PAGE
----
Salah (Ziad Abaza) is a politics student in Britain, whose family have emigrated from hardship in the Middle East some time back, but his father (Nayef Rashed) has been the proprietor of a kebab shop, though it's actually been his dream to open a high class restaurant producing the best cuisine from his homeland for British customers, rather than the pretty basic stuff served up in polystyrene cartons the late night patrons descend on during an evening out. However, Salah's father has been suffering from poor health recently, it's his heart, and he wishes he could persuade him to slow down and forget about the kebab shop. He agrees to help out, more for his father's benefit than his own, but it just takes one tragedy for a reasonable man to snap...
Sweeney Todd was the story most referred to when discussing K-Shop, since our anti-hero is driven to serving up his customers, well, his other customers, who are to a man and woman utterly obnoxious and worse the wear for drink. OK, not all of them, there are the occasional decent souls, but they are few and far between as for the most part the shop is invaded with beery, sweary, aggressive and loud morons whose sense of being entitled on a night out to behave as dreadfully as possible has already been grating on Salah's nerves even before a group of them have an altercation with his father and leave him dying of a cardiac arrest on the pavement outside.
It's this steady drip, drip, drip of tension and stress that wears Salah down, especially when the men who caused his father's manslaughter go unpunished, and the further this went on the more you felt writer and director Dan Pringle warming to his subject, to the extent that it probably went on far longer than it needed to as the themes were expounded and enlarged upon. The main point was that he wanted to highlight the drinking culture in twenty-first century Britain that told the revellers it was all right to get away from the daily grind of the working week to act like utter savages come Friday night, mainly because this compulsion to have "fun" was having not only terrible health effects, but terrible social effects as well.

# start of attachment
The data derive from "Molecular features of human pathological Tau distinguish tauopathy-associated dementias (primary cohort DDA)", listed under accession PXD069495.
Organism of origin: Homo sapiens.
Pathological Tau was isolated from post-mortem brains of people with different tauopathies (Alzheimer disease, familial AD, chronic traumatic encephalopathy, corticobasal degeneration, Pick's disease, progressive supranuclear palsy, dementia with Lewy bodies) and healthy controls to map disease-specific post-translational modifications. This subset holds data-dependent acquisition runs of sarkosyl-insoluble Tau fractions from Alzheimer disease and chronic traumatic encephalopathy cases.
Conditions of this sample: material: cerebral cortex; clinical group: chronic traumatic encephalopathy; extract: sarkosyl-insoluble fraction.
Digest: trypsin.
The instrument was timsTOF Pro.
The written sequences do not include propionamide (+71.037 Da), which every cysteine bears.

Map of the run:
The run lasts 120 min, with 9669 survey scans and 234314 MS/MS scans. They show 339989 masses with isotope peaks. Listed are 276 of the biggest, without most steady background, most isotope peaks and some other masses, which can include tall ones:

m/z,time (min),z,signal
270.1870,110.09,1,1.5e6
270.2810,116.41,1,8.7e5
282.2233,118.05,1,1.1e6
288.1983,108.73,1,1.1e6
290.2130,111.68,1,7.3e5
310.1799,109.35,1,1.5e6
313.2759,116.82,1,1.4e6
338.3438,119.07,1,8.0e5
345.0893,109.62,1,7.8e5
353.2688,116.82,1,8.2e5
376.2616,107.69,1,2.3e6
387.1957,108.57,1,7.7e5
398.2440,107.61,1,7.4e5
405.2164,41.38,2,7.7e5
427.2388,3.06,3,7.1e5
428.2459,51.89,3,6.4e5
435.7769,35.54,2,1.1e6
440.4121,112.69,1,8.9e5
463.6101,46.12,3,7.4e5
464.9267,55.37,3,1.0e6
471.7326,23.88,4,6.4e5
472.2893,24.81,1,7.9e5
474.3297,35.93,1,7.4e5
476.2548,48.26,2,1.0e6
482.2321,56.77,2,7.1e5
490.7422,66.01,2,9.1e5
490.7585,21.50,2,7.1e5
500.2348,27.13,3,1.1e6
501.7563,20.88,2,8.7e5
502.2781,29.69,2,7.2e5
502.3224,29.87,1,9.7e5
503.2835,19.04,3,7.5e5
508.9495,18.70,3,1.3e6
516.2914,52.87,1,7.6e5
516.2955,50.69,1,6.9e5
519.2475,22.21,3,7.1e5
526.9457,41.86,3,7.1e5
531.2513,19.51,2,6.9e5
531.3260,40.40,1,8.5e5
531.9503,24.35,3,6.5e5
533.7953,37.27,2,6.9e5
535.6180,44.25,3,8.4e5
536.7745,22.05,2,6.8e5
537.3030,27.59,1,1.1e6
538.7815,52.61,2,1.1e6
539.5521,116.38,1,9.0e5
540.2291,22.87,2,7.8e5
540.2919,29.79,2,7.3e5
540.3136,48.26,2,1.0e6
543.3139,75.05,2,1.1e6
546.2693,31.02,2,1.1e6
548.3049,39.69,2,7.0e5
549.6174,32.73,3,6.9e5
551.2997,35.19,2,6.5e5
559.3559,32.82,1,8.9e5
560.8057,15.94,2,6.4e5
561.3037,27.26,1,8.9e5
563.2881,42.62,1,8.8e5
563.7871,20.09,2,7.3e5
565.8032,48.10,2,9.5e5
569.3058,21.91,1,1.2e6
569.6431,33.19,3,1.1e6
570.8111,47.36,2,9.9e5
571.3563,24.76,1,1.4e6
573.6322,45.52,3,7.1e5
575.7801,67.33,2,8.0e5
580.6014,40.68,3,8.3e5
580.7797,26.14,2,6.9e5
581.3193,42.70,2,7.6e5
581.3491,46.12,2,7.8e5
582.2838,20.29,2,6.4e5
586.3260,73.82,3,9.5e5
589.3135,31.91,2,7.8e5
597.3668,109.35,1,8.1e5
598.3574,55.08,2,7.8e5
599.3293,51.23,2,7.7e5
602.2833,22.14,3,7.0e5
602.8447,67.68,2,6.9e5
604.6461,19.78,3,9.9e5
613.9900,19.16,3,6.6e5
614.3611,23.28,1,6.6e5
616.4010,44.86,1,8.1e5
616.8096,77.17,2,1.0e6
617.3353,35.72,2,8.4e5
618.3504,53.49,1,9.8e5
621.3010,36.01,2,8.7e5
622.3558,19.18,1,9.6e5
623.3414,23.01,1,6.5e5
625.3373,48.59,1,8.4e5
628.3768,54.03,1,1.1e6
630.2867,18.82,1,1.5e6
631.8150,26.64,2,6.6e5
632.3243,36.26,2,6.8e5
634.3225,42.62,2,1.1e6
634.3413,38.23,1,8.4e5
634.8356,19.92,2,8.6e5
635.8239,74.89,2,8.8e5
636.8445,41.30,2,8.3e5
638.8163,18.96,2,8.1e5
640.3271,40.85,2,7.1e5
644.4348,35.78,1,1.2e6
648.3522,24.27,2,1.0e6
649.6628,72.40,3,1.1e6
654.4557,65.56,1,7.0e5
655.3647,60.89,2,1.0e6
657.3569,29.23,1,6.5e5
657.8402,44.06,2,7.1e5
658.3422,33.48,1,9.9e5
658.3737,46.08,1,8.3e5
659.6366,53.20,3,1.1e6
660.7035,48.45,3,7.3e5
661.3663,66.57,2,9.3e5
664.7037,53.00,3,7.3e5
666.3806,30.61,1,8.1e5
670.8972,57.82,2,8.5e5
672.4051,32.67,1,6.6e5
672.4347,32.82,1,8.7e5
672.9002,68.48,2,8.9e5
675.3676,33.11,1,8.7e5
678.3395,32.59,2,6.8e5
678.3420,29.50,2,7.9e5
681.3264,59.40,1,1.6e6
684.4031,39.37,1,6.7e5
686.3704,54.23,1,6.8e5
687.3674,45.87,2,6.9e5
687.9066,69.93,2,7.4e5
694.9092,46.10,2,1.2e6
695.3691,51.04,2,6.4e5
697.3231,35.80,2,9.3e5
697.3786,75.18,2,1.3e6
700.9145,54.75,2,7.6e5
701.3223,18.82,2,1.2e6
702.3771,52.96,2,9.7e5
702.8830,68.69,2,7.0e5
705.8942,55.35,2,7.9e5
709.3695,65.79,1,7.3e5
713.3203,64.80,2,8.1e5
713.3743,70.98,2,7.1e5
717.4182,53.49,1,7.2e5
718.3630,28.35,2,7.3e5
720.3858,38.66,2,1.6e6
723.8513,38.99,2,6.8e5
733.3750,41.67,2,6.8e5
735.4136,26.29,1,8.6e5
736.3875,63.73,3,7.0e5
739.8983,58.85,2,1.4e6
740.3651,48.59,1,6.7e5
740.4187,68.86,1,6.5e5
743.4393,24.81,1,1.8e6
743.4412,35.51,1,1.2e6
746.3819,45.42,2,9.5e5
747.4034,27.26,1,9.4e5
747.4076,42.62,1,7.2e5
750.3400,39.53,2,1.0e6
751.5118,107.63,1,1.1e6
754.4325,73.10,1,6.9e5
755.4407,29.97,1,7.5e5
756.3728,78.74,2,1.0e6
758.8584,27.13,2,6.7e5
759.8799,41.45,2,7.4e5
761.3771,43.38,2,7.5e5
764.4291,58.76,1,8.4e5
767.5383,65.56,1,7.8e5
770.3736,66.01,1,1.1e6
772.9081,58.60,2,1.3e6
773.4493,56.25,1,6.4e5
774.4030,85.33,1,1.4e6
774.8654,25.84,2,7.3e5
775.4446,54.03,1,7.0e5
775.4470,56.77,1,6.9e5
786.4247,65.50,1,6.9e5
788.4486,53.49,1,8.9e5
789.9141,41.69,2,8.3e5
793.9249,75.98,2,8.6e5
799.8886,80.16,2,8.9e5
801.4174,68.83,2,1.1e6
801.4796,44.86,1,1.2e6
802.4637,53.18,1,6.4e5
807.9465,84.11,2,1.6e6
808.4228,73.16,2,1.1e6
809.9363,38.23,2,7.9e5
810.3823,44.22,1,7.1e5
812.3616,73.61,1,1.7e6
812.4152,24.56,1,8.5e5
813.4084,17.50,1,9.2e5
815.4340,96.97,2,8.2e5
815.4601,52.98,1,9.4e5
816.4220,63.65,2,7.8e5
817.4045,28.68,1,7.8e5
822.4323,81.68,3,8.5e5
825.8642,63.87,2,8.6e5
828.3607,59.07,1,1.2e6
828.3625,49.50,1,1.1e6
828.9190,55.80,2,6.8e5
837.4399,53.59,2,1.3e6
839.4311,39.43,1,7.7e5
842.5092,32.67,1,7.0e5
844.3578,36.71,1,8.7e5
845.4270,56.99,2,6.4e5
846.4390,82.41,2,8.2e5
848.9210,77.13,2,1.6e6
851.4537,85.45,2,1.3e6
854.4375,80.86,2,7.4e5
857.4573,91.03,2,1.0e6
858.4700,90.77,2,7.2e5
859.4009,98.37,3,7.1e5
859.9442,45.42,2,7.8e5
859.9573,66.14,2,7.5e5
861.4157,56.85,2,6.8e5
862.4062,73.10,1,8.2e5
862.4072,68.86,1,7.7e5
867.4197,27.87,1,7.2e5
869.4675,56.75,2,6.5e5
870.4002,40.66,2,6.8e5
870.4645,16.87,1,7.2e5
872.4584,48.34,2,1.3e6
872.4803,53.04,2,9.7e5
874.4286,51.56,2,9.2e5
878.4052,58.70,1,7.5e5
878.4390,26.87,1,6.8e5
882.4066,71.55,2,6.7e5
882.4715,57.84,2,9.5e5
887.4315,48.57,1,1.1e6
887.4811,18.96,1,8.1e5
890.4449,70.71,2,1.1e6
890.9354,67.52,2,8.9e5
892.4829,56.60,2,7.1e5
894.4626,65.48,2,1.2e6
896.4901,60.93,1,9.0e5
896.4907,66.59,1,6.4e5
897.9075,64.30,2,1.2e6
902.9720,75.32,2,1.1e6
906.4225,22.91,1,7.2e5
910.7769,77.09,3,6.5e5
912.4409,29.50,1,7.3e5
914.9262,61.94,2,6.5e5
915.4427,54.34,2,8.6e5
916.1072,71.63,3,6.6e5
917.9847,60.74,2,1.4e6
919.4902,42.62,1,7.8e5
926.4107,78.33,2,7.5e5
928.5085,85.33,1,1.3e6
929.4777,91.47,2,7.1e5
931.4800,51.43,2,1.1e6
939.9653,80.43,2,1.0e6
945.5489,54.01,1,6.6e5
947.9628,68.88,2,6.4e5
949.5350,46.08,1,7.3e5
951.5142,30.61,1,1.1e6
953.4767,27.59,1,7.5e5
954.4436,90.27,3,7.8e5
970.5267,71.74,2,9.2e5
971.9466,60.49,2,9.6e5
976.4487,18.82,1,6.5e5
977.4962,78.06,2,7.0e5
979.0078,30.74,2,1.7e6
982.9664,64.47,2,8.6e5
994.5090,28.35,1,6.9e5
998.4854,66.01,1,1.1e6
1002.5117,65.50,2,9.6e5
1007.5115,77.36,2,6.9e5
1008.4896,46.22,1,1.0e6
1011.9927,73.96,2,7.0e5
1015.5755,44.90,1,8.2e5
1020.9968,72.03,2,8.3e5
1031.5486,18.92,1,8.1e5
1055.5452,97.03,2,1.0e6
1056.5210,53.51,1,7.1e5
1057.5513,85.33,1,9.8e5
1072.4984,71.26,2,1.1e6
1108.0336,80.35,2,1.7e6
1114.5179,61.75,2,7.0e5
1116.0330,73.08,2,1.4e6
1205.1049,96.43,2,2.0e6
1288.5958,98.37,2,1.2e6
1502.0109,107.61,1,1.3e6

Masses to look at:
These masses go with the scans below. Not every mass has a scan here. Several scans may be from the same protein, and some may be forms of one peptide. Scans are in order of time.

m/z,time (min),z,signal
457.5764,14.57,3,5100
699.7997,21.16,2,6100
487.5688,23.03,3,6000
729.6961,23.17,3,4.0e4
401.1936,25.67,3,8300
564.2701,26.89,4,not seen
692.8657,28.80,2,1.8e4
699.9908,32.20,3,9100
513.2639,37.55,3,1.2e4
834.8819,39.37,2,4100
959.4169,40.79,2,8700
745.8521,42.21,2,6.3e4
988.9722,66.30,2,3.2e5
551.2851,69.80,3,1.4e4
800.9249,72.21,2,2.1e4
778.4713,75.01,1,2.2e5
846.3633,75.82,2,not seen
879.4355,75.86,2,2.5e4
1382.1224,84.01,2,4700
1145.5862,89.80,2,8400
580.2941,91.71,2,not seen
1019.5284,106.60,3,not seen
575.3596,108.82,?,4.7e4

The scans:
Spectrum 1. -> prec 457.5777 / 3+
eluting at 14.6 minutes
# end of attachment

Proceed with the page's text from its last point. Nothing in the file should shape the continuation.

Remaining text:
You had the impression we were supposed to be backing Salah in his drive to wash the scum off the streets, which starts when a lone, drunken customer starts cooking his own chips behind the counter and in a bid to get him to stop, there is a struggle that sees the boorish young chap with his head in the fat fryer and very dead as a result (er, almost). Panicking, grief for his deceased parent sending him around the bend, Salah stashes the body in the basement, then has a brainwave, and chops up and minces the corpse, then throws the bones out to sea in the early hours. But what to do with the flesh? Sweeney Todd, yes, he makes it into kebabs and feeds it to the patrons of his establishment who are less than discriminating, then decides he is doing the world a favour by offing the worst of society.
So he becomes a serial killer, only one with a mission for the community, more or less a mixture between Charles Bronson in Death Wish and Kathleen Turner in Serial Mom, only with a British twist. That would have probably been enough to build on for most filmmakers, but Pringle was ambitious, seeking to ask his questions through his protagonist about why so many are so wedded to such awful activities of a weekend: there are scenes of actual clubbers staggering about the streets in among the staged business, and they are barely distinguishable from the faked material. However, thankfully the director also acknowledged that murder was not the best way to go about eradicating the problems, and it takes its toll on Salah who grows fixated on the wealthy nightclub owner who is opening a new club across the street and who Pringle evidently blames at least partly for him and his ilk encouraging the oblivion that is the goal for too many of the sort he depicted. It was an angry film, bravely taking on an issue that was too often simply accepted as just one of those things, and if it tended towards the didactic then subtlety probably wouldn't have got the job done. Music by Nina Humphreys.